The Maritime History of the Great Lakes
Chronicle & Gazette (Kingston, ON), May 14, 1845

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p.2 The greatest activity now prevails in all matters connected with Steam Boats and the Forwarding Trade here. Every morning is ushered in by the arrival of one of our splendid Mail Packets from Toronto, about 6 o'clock, with passengers and laden with the valuable produce of the West. At 7, one of the Montreal line leaves for that City - either the Canada, the Gildersleeve, or the Highlander. Every wharf during the day exhibits the greatest bustle in loading barges, and the smaller class of steam boats, for the same destination, - whilst arrivals are almost hourly taking place of those vessels, loaded with newly imported goods on their return by the Rideau Canal. At about three o'clock in the afternoon one of the upwards river line arrives from Montreal, bringing the Mail. At 4, two of the fine class of American steam boats call at Greer's Wharf, one on its way up from Ogdensburgh for Lewiston and intermediate ports - and the other on her downward trip on the same line. At 6 the steamboats leave for the several ports on the Bay of Quinte between Kingston and the River Trent - and at 7 the Mail steamer leaves for Toronto.

There is besides a small steamer plying regularly three times a day between Kingston and Wolf Island, touching at Garden Island.

All these, with the beautiful class of sailing vessels which frequent this port presents a most interesting scene, and this is of daily occurrence.

(the editorial goes on to contrast this with the inactivity on shore)

p.3 The new steamer London has commenced her regular trips on Lake Erie, making the passage from Buffalo to Detroit and back again, twice a week. She performs admirably, and we learn that her ordinary speed is 15 miles per hour. All the papers praise her, and the Americans are satisfied that she can beat all the steamers they have on Lake Erie. One of their crack vessels - the Rochester - came out as the London left Detroit on her first trip and carrying all the steam she could put on, started for a trial of speed. Nothing was done to accelerate the speed of the London, but at that rate she beat the presumptuous "crack" no less than 20 minutes in as many miles.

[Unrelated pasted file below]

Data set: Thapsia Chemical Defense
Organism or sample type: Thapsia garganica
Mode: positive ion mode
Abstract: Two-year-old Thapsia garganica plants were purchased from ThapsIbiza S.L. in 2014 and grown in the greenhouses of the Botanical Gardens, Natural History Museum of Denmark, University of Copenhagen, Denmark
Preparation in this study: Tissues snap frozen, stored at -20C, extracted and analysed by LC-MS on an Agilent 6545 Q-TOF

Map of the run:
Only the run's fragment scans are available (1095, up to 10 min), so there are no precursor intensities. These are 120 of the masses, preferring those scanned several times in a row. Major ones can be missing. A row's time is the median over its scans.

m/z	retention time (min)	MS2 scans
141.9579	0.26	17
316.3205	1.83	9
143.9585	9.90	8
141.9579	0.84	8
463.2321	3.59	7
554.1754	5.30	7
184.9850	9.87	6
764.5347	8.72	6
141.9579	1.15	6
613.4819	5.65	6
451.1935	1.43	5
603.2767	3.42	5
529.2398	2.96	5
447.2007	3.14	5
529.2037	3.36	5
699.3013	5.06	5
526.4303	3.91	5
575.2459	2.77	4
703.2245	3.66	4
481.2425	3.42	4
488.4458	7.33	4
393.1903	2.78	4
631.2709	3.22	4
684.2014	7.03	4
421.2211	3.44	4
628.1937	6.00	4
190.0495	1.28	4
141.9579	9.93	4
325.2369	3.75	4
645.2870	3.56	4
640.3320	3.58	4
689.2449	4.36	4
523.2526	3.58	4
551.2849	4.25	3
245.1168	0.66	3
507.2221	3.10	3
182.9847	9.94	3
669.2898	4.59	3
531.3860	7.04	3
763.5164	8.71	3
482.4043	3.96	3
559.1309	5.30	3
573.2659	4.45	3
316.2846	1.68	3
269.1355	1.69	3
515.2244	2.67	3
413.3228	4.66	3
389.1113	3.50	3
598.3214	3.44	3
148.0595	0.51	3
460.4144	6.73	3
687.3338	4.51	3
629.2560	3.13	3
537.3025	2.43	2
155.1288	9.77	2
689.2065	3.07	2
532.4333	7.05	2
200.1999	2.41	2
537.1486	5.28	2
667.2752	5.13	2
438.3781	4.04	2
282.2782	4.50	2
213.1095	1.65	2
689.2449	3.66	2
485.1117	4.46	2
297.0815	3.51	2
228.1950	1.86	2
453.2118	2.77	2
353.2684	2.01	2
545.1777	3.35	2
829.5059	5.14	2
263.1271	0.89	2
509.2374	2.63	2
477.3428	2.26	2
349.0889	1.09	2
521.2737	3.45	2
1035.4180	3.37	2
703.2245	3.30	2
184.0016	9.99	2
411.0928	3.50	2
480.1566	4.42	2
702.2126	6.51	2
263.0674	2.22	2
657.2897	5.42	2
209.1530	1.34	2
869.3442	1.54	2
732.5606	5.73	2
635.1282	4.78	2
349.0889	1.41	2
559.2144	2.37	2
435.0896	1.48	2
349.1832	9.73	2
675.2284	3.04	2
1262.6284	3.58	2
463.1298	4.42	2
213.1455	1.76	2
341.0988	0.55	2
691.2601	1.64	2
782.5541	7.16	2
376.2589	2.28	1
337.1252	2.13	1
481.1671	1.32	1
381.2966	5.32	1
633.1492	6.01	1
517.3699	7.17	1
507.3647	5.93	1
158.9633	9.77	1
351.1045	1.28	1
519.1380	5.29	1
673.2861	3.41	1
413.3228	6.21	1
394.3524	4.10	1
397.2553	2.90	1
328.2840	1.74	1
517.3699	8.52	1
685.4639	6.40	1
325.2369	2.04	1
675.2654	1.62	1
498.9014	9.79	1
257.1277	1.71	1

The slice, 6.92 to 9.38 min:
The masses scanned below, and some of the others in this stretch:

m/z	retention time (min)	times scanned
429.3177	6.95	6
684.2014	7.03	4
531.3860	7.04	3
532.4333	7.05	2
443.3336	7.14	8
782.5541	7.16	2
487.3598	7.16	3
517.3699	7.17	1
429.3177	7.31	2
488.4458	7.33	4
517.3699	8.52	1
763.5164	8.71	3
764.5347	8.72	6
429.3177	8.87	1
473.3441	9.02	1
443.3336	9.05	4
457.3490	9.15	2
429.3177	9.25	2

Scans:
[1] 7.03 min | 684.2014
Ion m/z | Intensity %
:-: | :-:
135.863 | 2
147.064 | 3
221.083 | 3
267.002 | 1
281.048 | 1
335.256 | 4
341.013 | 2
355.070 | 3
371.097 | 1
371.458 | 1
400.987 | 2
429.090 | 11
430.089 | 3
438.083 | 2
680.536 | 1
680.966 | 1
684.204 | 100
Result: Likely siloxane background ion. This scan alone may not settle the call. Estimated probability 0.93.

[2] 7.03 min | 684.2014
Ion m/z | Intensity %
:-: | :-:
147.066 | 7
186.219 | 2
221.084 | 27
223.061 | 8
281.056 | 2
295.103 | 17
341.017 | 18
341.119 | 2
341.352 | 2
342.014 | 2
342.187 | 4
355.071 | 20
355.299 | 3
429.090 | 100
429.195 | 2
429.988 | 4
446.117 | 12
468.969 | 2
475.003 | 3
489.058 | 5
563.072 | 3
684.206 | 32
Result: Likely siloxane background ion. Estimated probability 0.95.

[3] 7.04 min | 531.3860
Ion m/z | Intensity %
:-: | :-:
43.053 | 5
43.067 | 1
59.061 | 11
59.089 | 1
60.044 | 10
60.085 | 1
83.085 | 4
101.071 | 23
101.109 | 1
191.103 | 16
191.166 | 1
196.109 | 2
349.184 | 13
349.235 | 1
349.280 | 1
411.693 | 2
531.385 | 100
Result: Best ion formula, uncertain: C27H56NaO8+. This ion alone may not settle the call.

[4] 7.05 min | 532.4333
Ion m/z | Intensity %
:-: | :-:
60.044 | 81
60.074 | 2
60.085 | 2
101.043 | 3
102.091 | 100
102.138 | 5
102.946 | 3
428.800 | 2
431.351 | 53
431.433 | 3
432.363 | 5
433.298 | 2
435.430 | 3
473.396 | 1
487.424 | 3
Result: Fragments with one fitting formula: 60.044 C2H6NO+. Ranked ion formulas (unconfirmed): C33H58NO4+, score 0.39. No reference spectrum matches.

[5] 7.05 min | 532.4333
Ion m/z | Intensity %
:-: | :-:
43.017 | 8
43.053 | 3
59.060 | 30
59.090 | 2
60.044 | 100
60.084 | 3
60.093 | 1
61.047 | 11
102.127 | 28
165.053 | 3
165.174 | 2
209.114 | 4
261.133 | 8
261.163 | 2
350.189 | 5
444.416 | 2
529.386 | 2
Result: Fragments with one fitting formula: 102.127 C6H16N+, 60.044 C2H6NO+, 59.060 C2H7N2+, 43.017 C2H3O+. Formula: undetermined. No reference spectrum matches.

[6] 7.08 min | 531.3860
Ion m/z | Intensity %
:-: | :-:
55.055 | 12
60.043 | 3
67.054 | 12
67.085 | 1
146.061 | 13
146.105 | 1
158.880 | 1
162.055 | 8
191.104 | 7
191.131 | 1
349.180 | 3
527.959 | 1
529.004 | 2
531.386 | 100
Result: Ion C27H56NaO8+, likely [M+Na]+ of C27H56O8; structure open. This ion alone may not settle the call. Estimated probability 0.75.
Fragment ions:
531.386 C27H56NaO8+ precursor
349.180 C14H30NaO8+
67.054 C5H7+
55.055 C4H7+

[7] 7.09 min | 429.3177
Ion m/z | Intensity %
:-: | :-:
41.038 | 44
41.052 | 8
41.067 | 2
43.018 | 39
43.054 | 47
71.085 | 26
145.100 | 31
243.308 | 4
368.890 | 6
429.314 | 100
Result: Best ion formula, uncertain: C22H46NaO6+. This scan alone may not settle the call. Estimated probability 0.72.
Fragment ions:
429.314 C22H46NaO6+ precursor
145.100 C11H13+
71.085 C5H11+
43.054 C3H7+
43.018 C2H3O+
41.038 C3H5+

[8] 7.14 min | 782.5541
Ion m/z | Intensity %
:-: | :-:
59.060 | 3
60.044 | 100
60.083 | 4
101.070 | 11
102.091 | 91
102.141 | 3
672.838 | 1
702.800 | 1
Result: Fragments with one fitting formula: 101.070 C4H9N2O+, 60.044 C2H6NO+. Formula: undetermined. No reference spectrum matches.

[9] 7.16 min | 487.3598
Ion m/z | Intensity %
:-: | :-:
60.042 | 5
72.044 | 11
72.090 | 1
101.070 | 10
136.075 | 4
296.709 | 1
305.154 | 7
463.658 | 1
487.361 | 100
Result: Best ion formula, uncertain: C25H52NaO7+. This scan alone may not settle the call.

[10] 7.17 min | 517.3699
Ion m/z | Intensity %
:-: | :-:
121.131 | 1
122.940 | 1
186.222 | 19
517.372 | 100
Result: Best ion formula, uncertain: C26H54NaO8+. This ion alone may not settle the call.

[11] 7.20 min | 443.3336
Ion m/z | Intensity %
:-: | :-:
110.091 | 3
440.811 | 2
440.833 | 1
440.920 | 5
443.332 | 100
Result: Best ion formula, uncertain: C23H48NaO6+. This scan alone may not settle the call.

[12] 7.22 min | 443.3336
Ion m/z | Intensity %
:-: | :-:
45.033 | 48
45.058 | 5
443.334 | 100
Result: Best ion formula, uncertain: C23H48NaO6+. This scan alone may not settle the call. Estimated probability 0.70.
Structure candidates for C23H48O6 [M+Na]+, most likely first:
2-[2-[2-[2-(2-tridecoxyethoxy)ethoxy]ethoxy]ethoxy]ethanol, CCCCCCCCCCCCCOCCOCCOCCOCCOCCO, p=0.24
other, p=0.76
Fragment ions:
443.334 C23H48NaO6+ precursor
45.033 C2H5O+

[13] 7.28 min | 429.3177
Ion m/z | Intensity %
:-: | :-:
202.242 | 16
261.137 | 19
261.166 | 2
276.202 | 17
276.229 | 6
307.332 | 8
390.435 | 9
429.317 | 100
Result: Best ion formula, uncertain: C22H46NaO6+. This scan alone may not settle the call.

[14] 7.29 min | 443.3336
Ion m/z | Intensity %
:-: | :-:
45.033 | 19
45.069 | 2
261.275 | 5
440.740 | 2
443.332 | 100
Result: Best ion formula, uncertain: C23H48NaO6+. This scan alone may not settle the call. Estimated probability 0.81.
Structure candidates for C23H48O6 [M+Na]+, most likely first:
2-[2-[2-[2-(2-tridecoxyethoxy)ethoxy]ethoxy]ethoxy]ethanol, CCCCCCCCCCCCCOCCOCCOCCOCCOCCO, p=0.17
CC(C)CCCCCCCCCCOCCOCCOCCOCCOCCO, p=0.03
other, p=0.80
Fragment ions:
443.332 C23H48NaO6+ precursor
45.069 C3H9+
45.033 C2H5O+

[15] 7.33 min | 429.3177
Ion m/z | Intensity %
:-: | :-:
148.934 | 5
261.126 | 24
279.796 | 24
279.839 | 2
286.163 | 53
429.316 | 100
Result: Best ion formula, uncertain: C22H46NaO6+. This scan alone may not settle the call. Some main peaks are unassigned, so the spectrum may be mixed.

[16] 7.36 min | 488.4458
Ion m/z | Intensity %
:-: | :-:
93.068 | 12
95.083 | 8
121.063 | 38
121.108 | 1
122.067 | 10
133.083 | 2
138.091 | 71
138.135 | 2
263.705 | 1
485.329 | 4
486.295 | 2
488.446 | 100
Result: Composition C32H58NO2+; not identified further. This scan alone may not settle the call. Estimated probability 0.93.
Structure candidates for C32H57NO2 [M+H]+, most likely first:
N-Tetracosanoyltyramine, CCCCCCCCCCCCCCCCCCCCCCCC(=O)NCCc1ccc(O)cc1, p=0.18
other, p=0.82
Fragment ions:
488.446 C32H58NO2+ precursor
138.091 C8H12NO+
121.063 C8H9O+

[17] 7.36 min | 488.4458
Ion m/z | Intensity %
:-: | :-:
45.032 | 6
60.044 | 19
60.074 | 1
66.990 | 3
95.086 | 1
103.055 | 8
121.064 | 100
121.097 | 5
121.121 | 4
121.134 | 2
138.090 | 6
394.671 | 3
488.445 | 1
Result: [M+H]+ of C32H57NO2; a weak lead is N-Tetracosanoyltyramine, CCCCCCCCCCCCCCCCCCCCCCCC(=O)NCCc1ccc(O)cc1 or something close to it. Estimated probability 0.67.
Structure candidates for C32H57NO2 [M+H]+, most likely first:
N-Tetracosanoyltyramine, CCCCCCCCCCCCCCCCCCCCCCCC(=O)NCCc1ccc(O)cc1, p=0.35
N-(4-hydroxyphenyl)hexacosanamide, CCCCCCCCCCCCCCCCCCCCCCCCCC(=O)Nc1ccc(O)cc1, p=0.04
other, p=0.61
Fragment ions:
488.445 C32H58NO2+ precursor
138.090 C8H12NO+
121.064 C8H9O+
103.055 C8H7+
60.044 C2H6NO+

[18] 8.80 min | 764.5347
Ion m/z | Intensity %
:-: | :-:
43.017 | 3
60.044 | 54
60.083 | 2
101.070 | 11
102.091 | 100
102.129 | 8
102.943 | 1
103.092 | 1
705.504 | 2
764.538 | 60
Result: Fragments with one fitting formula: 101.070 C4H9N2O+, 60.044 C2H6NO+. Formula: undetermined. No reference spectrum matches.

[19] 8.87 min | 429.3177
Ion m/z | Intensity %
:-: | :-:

We understand from gentlemen who were on board the London during her first trip, that some of the harbors on our side of the lake are in a miserable condition, and very much require the attention of the Board of Works. [Niagara Chronicle]

The breech which happened a few days since in the bank of the Lachine Canal, about five miles up, is now thoroughly repaired, and the water was again let in on Thursday evening. Upwards of twenty propellers and schooners passed through the locks on Friday to discharge their cargoes. [Montreal Times]

The U.S. ship Jefferson (Revenue Cutter) built at Oswego, made her 1st trial trip a few days since. The Jefferson is a fine iron steamboat, of 300 tons - has the Ericson Propeller, and 3 masts with a fine spread of canvas.

Forwarding for 1845 - The Subscribers will be prepared to Forward Goods and Produce to and from Montreal, during the present season, at reasonable rates, and will be in readiness to receive freight for immediate dispatch on the 18th instant. They trust that the Trading community of Canada East and West will favour them with a share of their patronage.

Bog, Dickson & Co., Kingston.

Dickson, Johnson, & Co., Montreal.

Kingston, May 12th, 1845.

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May 14, 1845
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Rick Neilson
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Public domain: Copyright has expired according to the applicable Canadian or American laws. No restrictions on use.
Maritime History of the Great Lakes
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Chronicle & Gazette (Kingston, ON), May 14, 1845